Kaliningrad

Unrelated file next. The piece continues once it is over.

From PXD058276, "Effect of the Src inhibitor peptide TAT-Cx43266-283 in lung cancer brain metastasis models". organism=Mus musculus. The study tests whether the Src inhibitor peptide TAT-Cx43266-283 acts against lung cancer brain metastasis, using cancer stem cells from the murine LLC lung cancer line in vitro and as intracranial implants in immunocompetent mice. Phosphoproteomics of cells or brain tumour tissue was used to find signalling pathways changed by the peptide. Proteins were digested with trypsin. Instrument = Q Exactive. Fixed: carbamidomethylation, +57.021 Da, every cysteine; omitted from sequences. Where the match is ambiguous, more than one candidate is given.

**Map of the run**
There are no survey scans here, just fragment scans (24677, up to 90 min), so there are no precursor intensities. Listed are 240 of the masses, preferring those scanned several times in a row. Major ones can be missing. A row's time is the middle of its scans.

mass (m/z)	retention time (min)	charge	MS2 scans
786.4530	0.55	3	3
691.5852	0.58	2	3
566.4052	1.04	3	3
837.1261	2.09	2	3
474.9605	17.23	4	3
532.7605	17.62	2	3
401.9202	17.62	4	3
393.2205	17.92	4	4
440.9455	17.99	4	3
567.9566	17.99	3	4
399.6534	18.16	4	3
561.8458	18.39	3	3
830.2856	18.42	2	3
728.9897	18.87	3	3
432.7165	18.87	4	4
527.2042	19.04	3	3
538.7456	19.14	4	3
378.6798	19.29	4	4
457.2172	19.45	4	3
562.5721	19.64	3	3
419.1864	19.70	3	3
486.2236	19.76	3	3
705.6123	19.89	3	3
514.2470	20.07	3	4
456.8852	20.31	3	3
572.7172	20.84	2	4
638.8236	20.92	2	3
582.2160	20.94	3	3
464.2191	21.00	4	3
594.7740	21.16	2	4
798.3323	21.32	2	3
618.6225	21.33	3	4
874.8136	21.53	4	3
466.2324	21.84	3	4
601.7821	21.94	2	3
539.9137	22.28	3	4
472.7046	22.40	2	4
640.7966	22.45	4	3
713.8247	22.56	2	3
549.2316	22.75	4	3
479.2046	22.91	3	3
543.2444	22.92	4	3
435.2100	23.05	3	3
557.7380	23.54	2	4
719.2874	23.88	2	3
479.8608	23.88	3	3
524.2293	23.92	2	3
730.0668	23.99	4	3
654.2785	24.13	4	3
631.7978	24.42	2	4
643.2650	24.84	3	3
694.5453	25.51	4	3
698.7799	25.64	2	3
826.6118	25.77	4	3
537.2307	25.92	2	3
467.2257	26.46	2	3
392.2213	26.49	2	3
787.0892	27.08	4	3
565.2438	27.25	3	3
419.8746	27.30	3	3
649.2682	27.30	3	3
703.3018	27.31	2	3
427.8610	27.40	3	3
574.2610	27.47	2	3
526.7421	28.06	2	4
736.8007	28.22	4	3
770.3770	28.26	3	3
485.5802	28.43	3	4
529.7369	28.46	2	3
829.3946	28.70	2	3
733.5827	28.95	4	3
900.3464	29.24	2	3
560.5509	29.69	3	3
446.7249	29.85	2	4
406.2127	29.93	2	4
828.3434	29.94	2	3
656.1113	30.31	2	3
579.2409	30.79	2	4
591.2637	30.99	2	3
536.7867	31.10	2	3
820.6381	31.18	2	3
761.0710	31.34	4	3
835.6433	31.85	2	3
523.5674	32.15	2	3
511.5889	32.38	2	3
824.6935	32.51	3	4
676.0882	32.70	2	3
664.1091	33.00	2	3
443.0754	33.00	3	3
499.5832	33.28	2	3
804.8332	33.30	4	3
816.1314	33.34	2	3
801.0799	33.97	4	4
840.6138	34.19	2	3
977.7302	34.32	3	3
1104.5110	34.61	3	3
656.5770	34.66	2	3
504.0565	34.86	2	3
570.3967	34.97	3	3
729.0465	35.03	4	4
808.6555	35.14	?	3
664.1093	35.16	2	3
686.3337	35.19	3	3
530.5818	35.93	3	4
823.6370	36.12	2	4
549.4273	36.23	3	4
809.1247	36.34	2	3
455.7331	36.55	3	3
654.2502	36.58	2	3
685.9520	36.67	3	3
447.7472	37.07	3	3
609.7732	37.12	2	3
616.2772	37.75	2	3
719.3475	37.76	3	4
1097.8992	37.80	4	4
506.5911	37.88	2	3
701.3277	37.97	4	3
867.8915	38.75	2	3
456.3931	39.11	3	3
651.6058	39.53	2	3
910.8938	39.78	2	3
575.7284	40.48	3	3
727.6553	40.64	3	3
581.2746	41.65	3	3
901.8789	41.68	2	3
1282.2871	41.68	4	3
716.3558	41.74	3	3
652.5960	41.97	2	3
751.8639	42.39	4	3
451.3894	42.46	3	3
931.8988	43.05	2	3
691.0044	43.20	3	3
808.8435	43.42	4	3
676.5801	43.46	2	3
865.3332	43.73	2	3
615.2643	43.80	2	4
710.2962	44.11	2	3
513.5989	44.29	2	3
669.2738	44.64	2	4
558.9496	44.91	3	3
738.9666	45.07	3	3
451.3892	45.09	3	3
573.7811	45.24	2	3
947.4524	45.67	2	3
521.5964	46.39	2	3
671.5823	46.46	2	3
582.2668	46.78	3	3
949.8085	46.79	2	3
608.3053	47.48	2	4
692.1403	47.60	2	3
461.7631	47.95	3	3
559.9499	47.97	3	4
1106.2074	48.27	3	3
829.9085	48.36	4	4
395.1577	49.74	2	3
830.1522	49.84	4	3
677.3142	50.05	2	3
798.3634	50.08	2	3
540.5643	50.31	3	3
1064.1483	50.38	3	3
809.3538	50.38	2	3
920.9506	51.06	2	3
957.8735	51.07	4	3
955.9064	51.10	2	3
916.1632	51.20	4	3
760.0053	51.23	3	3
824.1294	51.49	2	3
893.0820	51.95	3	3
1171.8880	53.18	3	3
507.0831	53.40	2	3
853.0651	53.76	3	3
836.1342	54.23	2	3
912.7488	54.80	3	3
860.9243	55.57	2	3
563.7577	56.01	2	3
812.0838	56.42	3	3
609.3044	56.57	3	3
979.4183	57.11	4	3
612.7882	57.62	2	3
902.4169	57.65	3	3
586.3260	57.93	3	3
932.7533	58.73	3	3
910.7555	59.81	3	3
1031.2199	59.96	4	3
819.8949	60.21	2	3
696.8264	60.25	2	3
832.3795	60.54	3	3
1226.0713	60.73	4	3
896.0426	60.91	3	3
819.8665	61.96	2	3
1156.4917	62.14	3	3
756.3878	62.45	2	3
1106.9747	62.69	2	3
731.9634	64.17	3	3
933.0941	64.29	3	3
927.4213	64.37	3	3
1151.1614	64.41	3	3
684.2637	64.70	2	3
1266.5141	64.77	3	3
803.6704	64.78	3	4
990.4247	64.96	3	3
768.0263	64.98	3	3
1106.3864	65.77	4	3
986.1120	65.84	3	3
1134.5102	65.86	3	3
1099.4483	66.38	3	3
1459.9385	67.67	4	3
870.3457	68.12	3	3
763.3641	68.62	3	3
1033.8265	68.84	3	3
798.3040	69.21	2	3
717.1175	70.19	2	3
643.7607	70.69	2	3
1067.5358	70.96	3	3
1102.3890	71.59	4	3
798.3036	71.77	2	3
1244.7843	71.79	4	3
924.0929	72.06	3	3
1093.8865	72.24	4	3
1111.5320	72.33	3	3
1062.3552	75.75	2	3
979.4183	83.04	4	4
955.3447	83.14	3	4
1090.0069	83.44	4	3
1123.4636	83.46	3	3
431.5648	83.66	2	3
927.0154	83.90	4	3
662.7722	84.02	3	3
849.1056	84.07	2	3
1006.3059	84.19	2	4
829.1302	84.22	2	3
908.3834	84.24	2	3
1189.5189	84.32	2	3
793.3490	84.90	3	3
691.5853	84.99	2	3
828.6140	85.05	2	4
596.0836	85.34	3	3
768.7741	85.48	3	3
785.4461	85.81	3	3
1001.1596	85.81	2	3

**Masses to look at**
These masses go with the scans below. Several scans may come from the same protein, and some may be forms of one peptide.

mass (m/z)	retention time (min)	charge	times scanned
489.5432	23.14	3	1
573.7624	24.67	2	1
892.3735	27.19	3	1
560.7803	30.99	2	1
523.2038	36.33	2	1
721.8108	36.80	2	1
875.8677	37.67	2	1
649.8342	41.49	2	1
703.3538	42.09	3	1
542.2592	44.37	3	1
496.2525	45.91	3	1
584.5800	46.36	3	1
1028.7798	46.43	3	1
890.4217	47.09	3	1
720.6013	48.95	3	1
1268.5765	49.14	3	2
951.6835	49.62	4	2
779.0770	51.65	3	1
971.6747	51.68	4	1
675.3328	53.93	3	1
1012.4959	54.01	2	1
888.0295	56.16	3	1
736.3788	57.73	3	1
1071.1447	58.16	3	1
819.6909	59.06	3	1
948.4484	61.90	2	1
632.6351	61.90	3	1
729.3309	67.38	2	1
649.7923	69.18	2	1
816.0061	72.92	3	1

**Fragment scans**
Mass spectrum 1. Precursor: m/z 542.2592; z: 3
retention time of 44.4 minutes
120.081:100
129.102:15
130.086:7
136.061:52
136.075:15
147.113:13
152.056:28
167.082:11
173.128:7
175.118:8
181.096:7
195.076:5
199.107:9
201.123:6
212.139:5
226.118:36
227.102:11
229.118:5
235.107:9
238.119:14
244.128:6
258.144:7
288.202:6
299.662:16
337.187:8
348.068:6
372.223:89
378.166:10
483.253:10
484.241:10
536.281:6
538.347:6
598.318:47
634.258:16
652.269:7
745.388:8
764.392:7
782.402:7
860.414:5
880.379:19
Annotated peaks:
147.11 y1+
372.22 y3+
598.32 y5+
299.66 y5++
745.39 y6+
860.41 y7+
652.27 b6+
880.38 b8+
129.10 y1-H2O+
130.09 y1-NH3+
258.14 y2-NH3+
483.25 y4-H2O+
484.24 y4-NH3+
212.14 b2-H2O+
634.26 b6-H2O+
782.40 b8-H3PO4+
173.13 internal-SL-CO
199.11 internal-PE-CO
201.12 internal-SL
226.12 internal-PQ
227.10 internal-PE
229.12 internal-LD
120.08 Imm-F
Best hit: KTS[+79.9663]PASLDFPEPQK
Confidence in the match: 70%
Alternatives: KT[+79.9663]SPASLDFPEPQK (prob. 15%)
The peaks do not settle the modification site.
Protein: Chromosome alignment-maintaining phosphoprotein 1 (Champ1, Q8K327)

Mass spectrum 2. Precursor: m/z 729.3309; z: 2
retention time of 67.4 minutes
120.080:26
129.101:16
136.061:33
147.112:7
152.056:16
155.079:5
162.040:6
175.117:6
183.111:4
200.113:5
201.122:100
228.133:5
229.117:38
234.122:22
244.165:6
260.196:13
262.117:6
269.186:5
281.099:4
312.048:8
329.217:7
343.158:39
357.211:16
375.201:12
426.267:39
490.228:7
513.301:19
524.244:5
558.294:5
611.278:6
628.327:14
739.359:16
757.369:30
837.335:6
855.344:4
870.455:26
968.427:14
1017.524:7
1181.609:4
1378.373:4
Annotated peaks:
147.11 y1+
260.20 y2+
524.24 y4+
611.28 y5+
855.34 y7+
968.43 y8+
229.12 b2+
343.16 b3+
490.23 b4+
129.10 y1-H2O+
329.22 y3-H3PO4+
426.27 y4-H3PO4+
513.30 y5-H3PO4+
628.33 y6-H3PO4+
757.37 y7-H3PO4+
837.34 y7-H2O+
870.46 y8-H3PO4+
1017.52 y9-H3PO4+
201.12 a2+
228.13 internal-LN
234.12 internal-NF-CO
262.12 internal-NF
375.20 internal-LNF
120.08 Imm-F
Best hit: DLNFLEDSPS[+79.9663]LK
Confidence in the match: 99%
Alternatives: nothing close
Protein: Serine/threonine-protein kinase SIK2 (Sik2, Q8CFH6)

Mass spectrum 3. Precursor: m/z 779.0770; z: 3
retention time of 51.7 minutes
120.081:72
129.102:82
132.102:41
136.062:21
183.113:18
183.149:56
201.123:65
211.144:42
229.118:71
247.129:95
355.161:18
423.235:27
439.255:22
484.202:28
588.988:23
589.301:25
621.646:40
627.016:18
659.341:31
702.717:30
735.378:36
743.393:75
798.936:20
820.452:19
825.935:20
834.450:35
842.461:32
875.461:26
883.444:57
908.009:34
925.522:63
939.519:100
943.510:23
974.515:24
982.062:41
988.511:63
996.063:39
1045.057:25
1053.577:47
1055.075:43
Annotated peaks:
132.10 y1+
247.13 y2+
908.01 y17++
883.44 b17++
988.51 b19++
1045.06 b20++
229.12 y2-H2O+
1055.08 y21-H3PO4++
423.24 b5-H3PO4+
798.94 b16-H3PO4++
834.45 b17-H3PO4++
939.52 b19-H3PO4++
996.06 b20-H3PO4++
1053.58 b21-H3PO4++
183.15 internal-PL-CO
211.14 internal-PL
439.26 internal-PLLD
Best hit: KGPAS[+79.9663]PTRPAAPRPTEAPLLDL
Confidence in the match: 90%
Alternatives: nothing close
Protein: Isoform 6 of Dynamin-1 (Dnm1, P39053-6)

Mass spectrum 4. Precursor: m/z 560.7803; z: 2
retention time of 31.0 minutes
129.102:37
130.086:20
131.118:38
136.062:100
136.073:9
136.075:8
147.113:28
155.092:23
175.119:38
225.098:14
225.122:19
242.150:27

The Russians have poured over 10,000 troops, an air and missile defense system, and various warships into Kaliningrad as well perhaps as short-range nuclear-capable missiles. It’s all part of an overall Russian military buildup in recent years that, combined with NATO downsizing, gives Russia conventional military superiority in the Baltic. Whether Russia’s aim is strictly defensive, an aggressive move against the three former Soviet Baltic states (Estonia, Latvia, and Lithuania), an attempt to humiliate and weaken NATO or some combination of the above is for the West a matter of debate—and of worry. How not, after Russian moves in Georgia, Crimea, Ukraine, and Syria? Military historians, however, might focus on the ironies. Continue reading